Florida's unemployment rate continued its steady upward climb in October to 11.2 percent _ a mark last seen in the 1970s and a tenth of a percentage point higher than September's adjusted rate, state officials said Friday.
The number of unemployed Floridians topped 1 million in September for the first time. It remained slightly over that mark in October at just over 1 million out of a labor force of nearly 9.2 million.
Florida's October rate was the seventh highest _ tied with Kentucky _ among the 50 states and District of Columbia and exceeded the national figure by a full percentage point. It was Florida's highest since June 1975, when it also was 11.2 percent. The last time it was higher was 11.9 percent in May 1975. It's up 4.3 percentage points from October 2008.
"This rate indicates that Florida's families and businesses are still facing challenges, while fewer job losses reveal slight improvement in the economic climate," said Agency for Workforce Innovation Director Cynthia R. Lorenzo.
While the state is continuing to shed jobs, the loss rate has dropped. Florida had 339,600 fewer nonagricultural jobs in October than the same month last year. That's a decline of 4.4 percent compared to 5.4 percent for September.
Three sectors of Florida's economy have been hardest hit: Trade, transportation and utilities; professional and business services; and construction account for more than two-thirds of the state's job losses. Health care has been the only growth sector for most of the year.
September's rate initially had been announced as 11 percent but later was adjusted to 11.1 percent.
If not for the state's declining labor force _ down by 25,000 in October and 142,000 over the year _ the unemployment rate would have been even higher, said Agency for Workforce Innovation economist Rebecca Rust. She said those who have given up looking for work include people who have decided to retire early, go back to school or leave Florida.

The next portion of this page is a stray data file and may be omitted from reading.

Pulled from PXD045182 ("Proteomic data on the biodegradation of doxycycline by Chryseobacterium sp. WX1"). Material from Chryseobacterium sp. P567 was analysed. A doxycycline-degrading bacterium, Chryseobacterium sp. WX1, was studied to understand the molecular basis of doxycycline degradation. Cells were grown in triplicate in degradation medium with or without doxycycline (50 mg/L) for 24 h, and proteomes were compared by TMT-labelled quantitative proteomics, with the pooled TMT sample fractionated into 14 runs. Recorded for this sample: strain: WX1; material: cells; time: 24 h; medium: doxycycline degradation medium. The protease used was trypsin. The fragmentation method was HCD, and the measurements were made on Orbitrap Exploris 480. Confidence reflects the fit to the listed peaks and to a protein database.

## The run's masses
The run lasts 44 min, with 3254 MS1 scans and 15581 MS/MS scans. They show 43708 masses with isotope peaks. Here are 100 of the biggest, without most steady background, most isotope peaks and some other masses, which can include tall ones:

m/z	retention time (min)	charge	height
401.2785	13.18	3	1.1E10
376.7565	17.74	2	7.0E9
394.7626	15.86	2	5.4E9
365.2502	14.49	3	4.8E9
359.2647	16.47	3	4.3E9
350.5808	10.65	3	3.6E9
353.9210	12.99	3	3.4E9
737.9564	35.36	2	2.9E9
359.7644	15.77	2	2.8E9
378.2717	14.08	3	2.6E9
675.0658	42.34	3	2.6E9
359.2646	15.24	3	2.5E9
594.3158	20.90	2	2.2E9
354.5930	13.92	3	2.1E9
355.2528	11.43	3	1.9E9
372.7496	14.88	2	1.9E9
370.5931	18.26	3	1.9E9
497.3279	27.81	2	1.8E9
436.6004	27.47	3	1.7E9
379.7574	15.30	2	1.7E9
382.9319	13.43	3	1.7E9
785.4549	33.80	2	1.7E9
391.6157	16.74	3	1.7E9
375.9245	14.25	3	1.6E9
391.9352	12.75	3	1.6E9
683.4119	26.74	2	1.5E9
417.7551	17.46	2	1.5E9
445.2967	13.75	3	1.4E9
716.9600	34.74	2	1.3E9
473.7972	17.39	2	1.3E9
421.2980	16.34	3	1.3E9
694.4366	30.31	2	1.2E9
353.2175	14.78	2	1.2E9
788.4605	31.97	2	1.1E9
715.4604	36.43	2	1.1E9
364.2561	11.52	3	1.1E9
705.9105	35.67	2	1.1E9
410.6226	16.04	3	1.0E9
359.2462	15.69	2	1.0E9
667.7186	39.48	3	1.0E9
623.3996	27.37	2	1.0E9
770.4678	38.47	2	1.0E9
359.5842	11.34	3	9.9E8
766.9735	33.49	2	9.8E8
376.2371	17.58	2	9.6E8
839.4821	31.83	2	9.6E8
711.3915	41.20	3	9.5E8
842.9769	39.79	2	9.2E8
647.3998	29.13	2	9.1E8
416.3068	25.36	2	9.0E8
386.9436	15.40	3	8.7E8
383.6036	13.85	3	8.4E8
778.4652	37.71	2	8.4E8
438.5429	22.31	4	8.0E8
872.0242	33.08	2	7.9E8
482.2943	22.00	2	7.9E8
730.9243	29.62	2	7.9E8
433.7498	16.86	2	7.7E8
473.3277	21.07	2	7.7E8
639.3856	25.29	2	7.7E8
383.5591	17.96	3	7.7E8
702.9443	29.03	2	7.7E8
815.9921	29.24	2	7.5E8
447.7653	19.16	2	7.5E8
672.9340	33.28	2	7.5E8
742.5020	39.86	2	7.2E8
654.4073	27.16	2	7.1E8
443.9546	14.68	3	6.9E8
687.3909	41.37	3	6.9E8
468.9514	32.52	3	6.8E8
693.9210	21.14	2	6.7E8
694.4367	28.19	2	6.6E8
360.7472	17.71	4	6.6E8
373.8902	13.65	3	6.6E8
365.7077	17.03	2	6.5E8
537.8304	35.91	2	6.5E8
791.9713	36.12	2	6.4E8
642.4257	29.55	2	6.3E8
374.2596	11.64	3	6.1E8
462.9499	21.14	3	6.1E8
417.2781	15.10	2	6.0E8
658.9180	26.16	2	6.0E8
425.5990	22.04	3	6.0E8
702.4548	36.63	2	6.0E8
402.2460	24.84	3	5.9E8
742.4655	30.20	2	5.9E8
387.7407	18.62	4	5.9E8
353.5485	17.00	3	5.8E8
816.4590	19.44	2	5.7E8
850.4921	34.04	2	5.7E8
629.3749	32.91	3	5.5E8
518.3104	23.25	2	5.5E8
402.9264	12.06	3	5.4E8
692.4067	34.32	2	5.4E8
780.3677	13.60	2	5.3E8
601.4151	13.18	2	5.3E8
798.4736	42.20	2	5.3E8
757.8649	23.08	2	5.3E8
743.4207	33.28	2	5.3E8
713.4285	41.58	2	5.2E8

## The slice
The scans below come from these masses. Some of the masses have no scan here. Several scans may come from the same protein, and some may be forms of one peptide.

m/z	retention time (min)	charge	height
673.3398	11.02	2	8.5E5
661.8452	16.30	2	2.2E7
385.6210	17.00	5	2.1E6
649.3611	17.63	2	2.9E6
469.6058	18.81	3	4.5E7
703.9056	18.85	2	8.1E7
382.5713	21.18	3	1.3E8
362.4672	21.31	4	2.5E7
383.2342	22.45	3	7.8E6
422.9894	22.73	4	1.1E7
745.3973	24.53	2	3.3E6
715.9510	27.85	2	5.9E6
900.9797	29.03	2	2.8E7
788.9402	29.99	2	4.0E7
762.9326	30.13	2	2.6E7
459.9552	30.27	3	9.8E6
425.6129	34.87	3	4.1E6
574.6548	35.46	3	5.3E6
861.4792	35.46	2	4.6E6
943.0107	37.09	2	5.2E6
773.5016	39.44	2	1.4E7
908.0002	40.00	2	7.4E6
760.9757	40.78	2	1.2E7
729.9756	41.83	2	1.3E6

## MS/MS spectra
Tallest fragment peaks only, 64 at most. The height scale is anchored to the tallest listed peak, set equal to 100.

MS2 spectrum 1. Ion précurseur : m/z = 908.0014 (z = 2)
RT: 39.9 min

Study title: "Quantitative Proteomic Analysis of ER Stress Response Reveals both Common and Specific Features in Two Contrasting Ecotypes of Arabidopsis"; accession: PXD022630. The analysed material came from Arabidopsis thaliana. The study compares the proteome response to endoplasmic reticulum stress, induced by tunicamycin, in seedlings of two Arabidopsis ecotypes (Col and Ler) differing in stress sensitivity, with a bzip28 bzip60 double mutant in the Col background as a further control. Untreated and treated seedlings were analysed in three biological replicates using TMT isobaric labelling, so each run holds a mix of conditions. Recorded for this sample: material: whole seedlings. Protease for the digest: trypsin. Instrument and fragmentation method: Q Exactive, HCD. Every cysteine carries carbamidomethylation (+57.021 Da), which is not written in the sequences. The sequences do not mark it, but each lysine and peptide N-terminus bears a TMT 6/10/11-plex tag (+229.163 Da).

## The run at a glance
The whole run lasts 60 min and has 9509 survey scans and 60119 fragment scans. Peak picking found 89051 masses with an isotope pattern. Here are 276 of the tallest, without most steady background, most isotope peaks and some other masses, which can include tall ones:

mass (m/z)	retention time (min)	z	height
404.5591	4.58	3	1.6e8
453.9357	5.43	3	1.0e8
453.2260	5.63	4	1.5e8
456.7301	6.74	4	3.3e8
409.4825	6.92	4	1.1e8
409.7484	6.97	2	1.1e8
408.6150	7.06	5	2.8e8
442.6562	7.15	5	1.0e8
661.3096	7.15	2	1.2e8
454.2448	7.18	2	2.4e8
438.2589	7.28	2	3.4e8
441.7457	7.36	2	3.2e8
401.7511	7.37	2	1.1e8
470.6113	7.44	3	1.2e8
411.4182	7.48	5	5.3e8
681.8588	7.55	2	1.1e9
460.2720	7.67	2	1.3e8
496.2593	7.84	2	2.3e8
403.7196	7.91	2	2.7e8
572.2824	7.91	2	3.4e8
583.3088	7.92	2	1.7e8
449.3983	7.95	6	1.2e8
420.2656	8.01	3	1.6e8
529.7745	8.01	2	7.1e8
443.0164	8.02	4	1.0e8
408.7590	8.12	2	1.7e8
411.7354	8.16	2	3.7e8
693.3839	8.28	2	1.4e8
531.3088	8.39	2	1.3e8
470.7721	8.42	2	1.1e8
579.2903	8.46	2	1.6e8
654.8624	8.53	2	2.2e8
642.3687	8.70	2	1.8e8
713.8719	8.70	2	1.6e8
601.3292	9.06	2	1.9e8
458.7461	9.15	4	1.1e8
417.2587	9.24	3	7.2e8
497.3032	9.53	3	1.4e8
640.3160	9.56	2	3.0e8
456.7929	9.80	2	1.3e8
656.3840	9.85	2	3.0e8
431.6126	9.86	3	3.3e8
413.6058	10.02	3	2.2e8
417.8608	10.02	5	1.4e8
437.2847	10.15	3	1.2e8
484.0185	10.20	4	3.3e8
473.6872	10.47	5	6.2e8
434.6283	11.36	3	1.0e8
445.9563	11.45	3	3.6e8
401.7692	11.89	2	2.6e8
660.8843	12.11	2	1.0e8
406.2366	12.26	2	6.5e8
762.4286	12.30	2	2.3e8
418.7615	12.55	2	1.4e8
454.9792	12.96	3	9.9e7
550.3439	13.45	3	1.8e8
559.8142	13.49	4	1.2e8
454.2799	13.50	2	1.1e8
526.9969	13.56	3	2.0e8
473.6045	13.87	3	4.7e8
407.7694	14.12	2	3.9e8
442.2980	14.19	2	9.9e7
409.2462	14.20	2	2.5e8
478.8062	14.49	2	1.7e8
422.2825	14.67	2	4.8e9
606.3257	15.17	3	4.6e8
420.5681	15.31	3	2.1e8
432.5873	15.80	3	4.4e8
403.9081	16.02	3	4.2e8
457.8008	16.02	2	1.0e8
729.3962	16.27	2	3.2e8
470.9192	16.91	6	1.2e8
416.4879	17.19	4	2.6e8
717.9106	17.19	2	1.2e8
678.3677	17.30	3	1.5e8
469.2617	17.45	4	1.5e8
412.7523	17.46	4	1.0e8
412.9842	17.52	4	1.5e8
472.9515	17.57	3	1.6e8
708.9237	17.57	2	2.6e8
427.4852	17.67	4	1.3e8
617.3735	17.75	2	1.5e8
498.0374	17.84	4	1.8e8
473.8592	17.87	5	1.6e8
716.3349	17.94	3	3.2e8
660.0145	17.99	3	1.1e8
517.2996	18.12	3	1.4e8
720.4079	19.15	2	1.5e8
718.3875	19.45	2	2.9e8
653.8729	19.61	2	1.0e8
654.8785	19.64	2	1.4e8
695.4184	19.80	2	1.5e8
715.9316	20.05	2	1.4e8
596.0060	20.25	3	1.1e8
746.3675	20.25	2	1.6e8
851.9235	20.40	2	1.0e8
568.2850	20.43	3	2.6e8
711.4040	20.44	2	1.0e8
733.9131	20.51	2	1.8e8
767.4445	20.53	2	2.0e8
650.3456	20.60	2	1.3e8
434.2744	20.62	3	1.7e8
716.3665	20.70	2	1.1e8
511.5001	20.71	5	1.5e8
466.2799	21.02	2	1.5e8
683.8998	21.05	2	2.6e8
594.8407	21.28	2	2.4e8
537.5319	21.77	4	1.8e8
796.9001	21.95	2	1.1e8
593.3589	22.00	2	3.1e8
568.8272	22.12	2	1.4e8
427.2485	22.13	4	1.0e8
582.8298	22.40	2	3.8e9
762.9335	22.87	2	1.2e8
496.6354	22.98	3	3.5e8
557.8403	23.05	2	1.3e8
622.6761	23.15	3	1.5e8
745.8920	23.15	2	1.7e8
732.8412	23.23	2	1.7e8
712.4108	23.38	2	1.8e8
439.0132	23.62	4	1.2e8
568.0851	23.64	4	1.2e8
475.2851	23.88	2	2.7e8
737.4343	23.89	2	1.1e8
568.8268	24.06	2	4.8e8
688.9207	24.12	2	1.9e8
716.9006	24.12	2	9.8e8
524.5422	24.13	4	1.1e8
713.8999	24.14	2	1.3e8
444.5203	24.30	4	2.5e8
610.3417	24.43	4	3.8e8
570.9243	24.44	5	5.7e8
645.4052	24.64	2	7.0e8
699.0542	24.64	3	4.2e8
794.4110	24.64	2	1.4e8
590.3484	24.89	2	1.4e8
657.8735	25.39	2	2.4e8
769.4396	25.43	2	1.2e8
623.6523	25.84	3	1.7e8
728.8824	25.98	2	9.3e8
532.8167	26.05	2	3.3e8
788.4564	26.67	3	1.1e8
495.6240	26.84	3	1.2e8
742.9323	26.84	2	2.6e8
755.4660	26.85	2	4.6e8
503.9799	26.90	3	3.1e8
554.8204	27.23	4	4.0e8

The employment picture isn't expected to start improving until the second quarter of next year, Rust said.
Democrats cited the latest figures to renew their criticism of the Republican-controlled Legislature's refusal so far to accept $444 million in additional federal stimulus dollars for unemployment compensation.
To get that money, though, Florida would have to "modernize" its unemployment compensation laws. That would increase benefits for some jobless workers and provide them for some who don't currently qualify. That includes those who quit for compelling family reasons such as avoiding domestic violence, accompanying a military spouse who has been transferred and tending to a sick relative.
Figures in a Senate study issued last month indicate between 27,000 and 40,000 workers might benefit.
"The Republican leadership in the Florida House has turned its back on countless citizens who see the need for helping jobless Floridians," said House Democratic Leader Franklin Sands of Weston.
Republicans say modernization would eventually result in higher unemployment compensation taxes paid by businesses once the stimulus dollars run out.
"House Democrats' priority seems to be taking more federal stimulus dollars and obligating Florida workers and businesses to federal mandates that will raise taxes and have long-term negative consequences," said Majority Leader Adam Hasner of Delray Beach.
The Senate report says stimulus dollars would offset the costs of modernization for six years before those expenses are passed on to private employers. The stimulus money, though, would not cover $4.4 million in annual costs for state and local governments, which are exempt from the tax.
The state this week announced the unemployment tax will increase dramatically next year. The minimum will go from $8.40 per employee to $100.30 while the maximum is set to climb from $378 to $459.
Gov. Charlie Crist's opponent for the Republican U.S. Senate nomination, former House Speaker Marco Rubio, issued a statement criticizing him for holding a fundraiser in Washington, D.C., as the new jobless figures were released.
"Gov. Crist should focus on actually doing his job and working to put Floridians back to work," Rubio said.
Crist said in a telephone interview that Rubio spoke too soon. He said after the fundraiser he met with Sen. George LeMieux, R-Fla., about getting federal stimulus dollars for a proposed high-speed rail project that would boost Florida's economy and create jobs.
"It's easy to take shots from the sidelines," Crist said. "I'm in the arena."